How Do You Monitor a Hosted Application?
With the rise in hosted applications there is an increasing need to understand how well these applications are being delivered to the users.
The challenge begins with the assumption that nothing will go wrong now it’s hosted and you’re in the hands of experts, rather than you’re over worked, under-funded IT team. The reality sometimes proves rather different; the same issues you had before usually reappear but now there are third parties to deal with and more places to shift/hide the blame.
There are ways of approaching this and the first thing to say is don’t assume the hosted supplier has any better information than you. Typically, they’ll use SNMP style tools to check memory, CPU & processes, and if those are OK they may report it’s not their problem.
Facing your WAN supplier can be a similar result when queried. Often simple utilisation style statistics are offered, claiming this is proof that everything is fine. Again, don’t be fooled by that either.
Here is our guide.
Let’s split it into three parts
1) The hosted Data Centre
This is probably the most complicated bit of the hosted application – starting with the design at the DC which may be a lot more difficult than you realise. Your requests will hit a pile of load balancers, routed to different locations and then through multiple file firewalls, before hitting a virtual design of firewalls, server clusters and databases too. It’s very challenging to monitor someone’s transactions from end to end. The amount of proxy IP addresses used in these designs makes troubleshooting specific requests very, very difficult.
2) The WAN carrier
This will depend on the WAN service you buy, but typically its either some sort of broadband service or an MPLS link. If its broadband, then the issues you face range from bandwidth contention through to latency issues. If you pay extra for MPLS circuits, the service tends to be more stable but bandwidth can still be a concern. The first thing people do when they suspect problems with the WAN is up the speed of the service, however if you don’t address any contention or latency problems, then things may not improve.
3) Your LAN network
This is the bit you know and understand the most, and also probably the simplest part of delivering these hosted services. However, it won’t stop the people supplying your hosted service and WAN networks from questioning whether your network is the cause of any problems - hence you may be forced into investigating. In reality the two areas you need to keep an eye on are the Firewalls and the Proxy’s. Whilst these do have the potential for slowing things down, the rest of your network is unlikely to have much affect here.
Have some way of measuring delivery times
Time is the only thing the users care about. Someone in a DC saying their CPU and memory levels are fine is not enough. Other factors affecting delivery times are shared resources, jitter, latency, application turns ratios, DB look up, number of threads etc etc. Very few solutions look at all these factors and for good reason, its complicated stuff and if for 99% of the time it works, people have better things to do. The most important thing here is that the page or data turns up consistently within an acceptable time to the end user location, so measure that first and worry about all the details later.
Don’t assume suppliers have much more than utilisation statistics for their service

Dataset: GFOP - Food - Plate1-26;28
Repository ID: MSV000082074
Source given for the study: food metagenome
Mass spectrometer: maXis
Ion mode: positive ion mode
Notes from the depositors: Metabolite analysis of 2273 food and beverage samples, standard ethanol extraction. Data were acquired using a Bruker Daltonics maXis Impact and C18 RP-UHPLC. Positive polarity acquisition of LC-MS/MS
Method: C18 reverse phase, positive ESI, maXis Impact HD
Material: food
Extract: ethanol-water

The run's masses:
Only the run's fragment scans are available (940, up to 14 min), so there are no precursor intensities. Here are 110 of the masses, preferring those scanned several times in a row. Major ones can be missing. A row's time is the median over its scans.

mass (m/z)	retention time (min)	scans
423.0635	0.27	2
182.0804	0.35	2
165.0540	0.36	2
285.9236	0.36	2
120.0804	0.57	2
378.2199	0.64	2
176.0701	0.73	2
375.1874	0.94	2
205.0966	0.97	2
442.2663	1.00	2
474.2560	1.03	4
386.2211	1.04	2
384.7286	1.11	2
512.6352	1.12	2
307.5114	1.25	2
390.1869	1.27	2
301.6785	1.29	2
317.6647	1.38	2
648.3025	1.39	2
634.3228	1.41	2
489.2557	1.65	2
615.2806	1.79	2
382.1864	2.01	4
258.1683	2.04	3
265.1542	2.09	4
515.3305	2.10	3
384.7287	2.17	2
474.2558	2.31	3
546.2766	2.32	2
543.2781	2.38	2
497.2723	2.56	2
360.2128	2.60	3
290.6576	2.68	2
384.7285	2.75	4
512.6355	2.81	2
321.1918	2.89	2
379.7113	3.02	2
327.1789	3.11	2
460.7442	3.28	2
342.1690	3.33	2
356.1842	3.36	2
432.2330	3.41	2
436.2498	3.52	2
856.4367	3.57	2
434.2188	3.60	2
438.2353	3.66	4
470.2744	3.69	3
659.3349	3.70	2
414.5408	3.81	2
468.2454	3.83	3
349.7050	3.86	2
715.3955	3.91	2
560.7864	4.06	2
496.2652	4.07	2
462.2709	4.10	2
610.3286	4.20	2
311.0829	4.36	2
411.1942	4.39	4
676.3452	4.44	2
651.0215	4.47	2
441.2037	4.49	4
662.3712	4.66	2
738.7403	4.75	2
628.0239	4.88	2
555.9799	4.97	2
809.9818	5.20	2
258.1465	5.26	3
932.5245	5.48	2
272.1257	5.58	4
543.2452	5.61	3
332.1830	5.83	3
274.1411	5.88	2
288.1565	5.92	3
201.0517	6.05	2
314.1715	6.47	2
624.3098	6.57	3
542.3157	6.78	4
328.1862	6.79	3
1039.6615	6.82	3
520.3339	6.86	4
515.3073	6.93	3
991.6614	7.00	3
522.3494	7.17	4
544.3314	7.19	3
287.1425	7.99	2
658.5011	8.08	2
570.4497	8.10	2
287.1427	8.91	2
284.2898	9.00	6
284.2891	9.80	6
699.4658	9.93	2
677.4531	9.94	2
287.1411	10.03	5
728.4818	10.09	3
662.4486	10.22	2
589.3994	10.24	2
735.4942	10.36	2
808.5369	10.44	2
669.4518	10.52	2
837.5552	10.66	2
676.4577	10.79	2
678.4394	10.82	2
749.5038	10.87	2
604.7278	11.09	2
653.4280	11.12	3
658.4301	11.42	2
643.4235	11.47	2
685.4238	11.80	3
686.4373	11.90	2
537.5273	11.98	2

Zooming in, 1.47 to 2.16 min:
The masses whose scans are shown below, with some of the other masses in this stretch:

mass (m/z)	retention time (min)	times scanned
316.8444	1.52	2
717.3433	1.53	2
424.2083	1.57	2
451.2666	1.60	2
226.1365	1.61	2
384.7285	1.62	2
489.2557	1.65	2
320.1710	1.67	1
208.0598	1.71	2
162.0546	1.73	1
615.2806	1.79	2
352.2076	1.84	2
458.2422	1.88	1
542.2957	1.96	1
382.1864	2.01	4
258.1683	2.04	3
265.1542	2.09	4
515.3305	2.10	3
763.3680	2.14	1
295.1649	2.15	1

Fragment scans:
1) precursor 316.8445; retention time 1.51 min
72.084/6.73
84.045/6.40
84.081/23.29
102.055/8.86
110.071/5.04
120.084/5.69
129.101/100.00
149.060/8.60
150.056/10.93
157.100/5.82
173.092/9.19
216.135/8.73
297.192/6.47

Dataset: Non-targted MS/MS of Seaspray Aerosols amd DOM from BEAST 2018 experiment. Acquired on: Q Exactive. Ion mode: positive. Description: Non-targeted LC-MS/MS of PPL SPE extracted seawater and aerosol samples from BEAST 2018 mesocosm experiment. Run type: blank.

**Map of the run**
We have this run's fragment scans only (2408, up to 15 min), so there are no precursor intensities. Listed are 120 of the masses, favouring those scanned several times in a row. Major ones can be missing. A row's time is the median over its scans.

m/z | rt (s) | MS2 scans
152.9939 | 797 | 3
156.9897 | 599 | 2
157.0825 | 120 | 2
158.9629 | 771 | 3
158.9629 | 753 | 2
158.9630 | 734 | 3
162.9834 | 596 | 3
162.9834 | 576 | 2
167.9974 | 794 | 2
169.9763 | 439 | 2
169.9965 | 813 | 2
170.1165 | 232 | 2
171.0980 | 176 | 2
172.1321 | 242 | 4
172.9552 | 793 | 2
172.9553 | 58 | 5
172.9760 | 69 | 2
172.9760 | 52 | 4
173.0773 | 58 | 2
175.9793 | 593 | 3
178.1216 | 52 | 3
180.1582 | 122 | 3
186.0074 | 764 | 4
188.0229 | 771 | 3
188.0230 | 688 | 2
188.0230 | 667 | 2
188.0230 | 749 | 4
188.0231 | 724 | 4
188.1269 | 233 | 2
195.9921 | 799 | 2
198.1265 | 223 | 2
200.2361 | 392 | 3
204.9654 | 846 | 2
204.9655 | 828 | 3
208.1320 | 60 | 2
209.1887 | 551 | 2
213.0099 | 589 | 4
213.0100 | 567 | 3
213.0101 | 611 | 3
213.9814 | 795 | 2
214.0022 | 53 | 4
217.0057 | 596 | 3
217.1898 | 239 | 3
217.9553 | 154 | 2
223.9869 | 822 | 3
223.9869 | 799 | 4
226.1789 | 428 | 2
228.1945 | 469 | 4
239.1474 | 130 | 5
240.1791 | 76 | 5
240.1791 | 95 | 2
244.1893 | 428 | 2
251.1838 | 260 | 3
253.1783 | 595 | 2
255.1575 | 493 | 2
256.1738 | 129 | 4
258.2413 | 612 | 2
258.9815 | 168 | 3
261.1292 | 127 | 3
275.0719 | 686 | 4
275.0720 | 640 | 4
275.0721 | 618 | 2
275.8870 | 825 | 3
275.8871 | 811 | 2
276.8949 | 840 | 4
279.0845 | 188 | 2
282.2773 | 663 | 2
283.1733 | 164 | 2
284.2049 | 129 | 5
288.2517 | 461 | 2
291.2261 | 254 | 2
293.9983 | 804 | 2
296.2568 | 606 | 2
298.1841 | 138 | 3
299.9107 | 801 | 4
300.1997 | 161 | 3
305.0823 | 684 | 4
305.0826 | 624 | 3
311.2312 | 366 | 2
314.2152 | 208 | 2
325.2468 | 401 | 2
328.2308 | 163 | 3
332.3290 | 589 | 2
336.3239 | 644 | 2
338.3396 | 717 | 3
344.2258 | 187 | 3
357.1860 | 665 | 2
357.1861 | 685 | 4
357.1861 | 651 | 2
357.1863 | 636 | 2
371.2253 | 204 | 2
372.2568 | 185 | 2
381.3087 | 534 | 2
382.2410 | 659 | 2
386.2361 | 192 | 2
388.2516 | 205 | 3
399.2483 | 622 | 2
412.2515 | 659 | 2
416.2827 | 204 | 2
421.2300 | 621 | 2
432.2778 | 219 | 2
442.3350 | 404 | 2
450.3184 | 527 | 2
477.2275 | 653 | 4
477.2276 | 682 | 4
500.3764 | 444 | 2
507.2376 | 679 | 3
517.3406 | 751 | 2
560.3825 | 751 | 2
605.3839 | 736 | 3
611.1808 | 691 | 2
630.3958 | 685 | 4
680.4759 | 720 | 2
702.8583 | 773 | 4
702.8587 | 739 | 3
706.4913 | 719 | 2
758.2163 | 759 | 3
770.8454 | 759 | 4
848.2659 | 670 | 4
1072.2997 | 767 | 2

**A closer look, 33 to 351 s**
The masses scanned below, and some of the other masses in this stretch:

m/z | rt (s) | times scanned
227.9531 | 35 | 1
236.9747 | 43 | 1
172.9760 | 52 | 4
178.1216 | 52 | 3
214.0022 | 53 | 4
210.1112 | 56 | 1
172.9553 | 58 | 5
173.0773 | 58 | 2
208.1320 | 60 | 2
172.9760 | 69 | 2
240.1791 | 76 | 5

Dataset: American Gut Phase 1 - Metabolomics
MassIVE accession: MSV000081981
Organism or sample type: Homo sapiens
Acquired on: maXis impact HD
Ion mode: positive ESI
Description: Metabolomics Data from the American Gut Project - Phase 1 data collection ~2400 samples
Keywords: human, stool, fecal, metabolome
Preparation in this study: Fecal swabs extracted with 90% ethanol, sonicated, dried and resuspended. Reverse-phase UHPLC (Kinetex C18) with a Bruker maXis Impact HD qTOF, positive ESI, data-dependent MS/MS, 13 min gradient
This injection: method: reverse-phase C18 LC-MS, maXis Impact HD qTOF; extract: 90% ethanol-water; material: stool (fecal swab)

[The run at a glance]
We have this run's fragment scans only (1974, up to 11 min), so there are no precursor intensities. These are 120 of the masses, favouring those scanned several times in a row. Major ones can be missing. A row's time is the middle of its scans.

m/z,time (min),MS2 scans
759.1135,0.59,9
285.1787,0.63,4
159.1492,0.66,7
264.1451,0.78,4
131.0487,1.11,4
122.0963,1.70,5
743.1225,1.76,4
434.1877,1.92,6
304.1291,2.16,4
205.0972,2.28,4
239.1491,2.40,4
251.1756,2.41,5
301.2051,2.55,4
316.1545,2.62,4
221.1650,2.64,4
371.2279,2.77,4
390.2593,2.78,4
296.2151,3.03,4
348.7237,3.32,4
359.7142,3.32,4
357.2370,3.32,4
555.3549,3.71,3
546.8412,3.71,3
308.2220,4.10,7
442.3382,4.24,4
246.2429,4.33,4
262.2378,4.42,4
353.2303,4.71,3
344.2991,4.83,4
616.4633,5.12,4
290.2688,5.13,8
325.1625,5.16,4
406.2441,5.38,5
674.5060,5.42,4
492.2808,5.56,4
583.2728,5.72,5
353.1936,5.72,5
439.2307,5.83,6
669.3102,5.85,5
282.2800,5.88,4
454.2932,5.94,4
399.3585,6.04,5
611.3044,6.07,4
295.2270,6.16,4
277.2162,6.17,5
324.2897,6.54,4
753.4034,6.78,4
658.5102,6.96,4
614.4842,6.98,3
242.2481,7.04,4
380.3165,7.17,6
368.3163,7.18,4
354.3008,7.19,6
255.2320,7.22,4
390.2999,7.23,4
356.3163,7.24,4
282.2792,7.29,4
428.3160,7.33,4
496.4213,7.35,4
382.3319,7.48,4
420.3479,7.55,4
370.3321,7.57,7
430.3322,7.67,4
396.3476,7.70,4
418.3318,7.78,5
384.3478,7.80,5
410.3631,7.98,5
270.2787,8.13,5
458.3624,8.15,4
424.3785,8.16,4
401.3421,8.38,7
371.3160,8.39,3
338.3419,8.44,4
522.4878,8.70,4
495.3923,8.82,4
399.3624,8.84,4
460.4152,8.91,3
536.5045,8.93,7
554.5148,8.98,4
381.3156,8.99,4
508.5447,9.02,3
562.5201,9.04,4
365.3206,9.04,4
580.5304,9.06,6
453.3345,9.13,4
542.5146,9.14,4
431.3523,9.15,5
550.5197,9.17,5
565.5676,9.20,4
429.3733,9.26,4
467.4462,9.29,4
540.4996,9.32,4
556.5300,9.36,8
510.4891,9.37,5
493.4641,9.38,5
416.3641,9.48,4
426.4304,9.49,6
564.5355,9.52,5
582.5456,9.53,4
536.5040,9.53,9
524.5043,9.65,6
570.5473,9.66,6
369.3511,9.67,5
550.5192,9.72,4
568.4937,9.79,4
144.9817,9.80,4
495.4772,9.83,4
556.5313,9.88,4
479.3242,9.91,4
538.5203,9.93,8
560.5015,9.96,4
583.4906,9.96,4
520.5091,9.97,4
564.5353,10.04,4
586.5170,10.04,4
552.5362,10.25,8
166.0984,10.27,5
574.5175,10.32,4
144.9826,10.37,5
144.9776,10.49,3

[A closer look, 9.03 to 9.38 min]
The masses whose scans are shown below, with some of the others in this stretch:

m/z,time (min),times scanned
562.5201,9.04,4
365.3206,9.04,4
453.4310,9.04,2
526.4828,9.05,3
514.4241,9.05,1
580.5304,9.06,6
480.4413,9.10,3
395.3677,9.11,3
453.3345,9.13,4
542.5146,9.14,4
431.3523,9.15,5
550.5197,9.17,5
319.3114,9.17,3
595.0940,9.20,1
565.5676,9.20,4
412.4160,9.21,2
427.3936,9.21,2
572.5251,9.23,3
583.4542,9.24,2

We’ve walked into a number of Data Centres hosting thousands of different peoples’ applications and it’s often monitored on freeware polling solution, which updates every few minutes and not much more. If you think you’re being fobbed off, ask for the metrics and see if they offer anything more than utilization stats for CPU, disks and memory of the virtual environment. If they have more information than this then great, but many DCs just don’t - hence beyond the basic metrics, they’re just guessing like you.
Look for devices being shared by a number of different resources
This can be the real problem with hosted applications in large DCs. The technology relies on shared kit handling 1000’s of requests from different companies through Firewalls and Load Balancers which are continuously proxying your connection.
Keeping a tab on individual connections is just not possible in these environments, what they look for this is the loading across the whole device and to try and keep this within acceptable limits. Dropping the odd TCP connection is not going to cause any alarms to ring, and no one cares unless it happens to be your request that’s been dropped.
The whole concept of busy also needs to be rethought. Typically, people think of busy as an interface or resource that’s getting near 100%, but in these environments that’s not always a good judge for what’s going on. As resources are often supporting thousands of connections per second from multiple clients, dropping 0.1% of requests might sound good but in reality, this could be several 100 failed attempts each hour. You need to understand the scale of events here to put the error rates into context.
Products that can help
Specifically designed for gathering metrics for web and hosted Applications.
It monitors response times from any location, including measuring multiple steps a user may perform (such as logging in, opening or updating a record) to check the performance of each milestone.
AppNeta can also actively test the network path from end-to-end. From your end user locations, through your network and your WAN carrier’s network to your hosted service - highlighting any weak link in the chain.
Install the probe behind your Router and record the detailed packet streams on and off site. Allegro have a range of sizes depending on your connection speed and memory requirements.
Set alerts and go back in time to view any issues.
A hand-held troubleshooting tool that can test the response times to hosted pages from the desk top.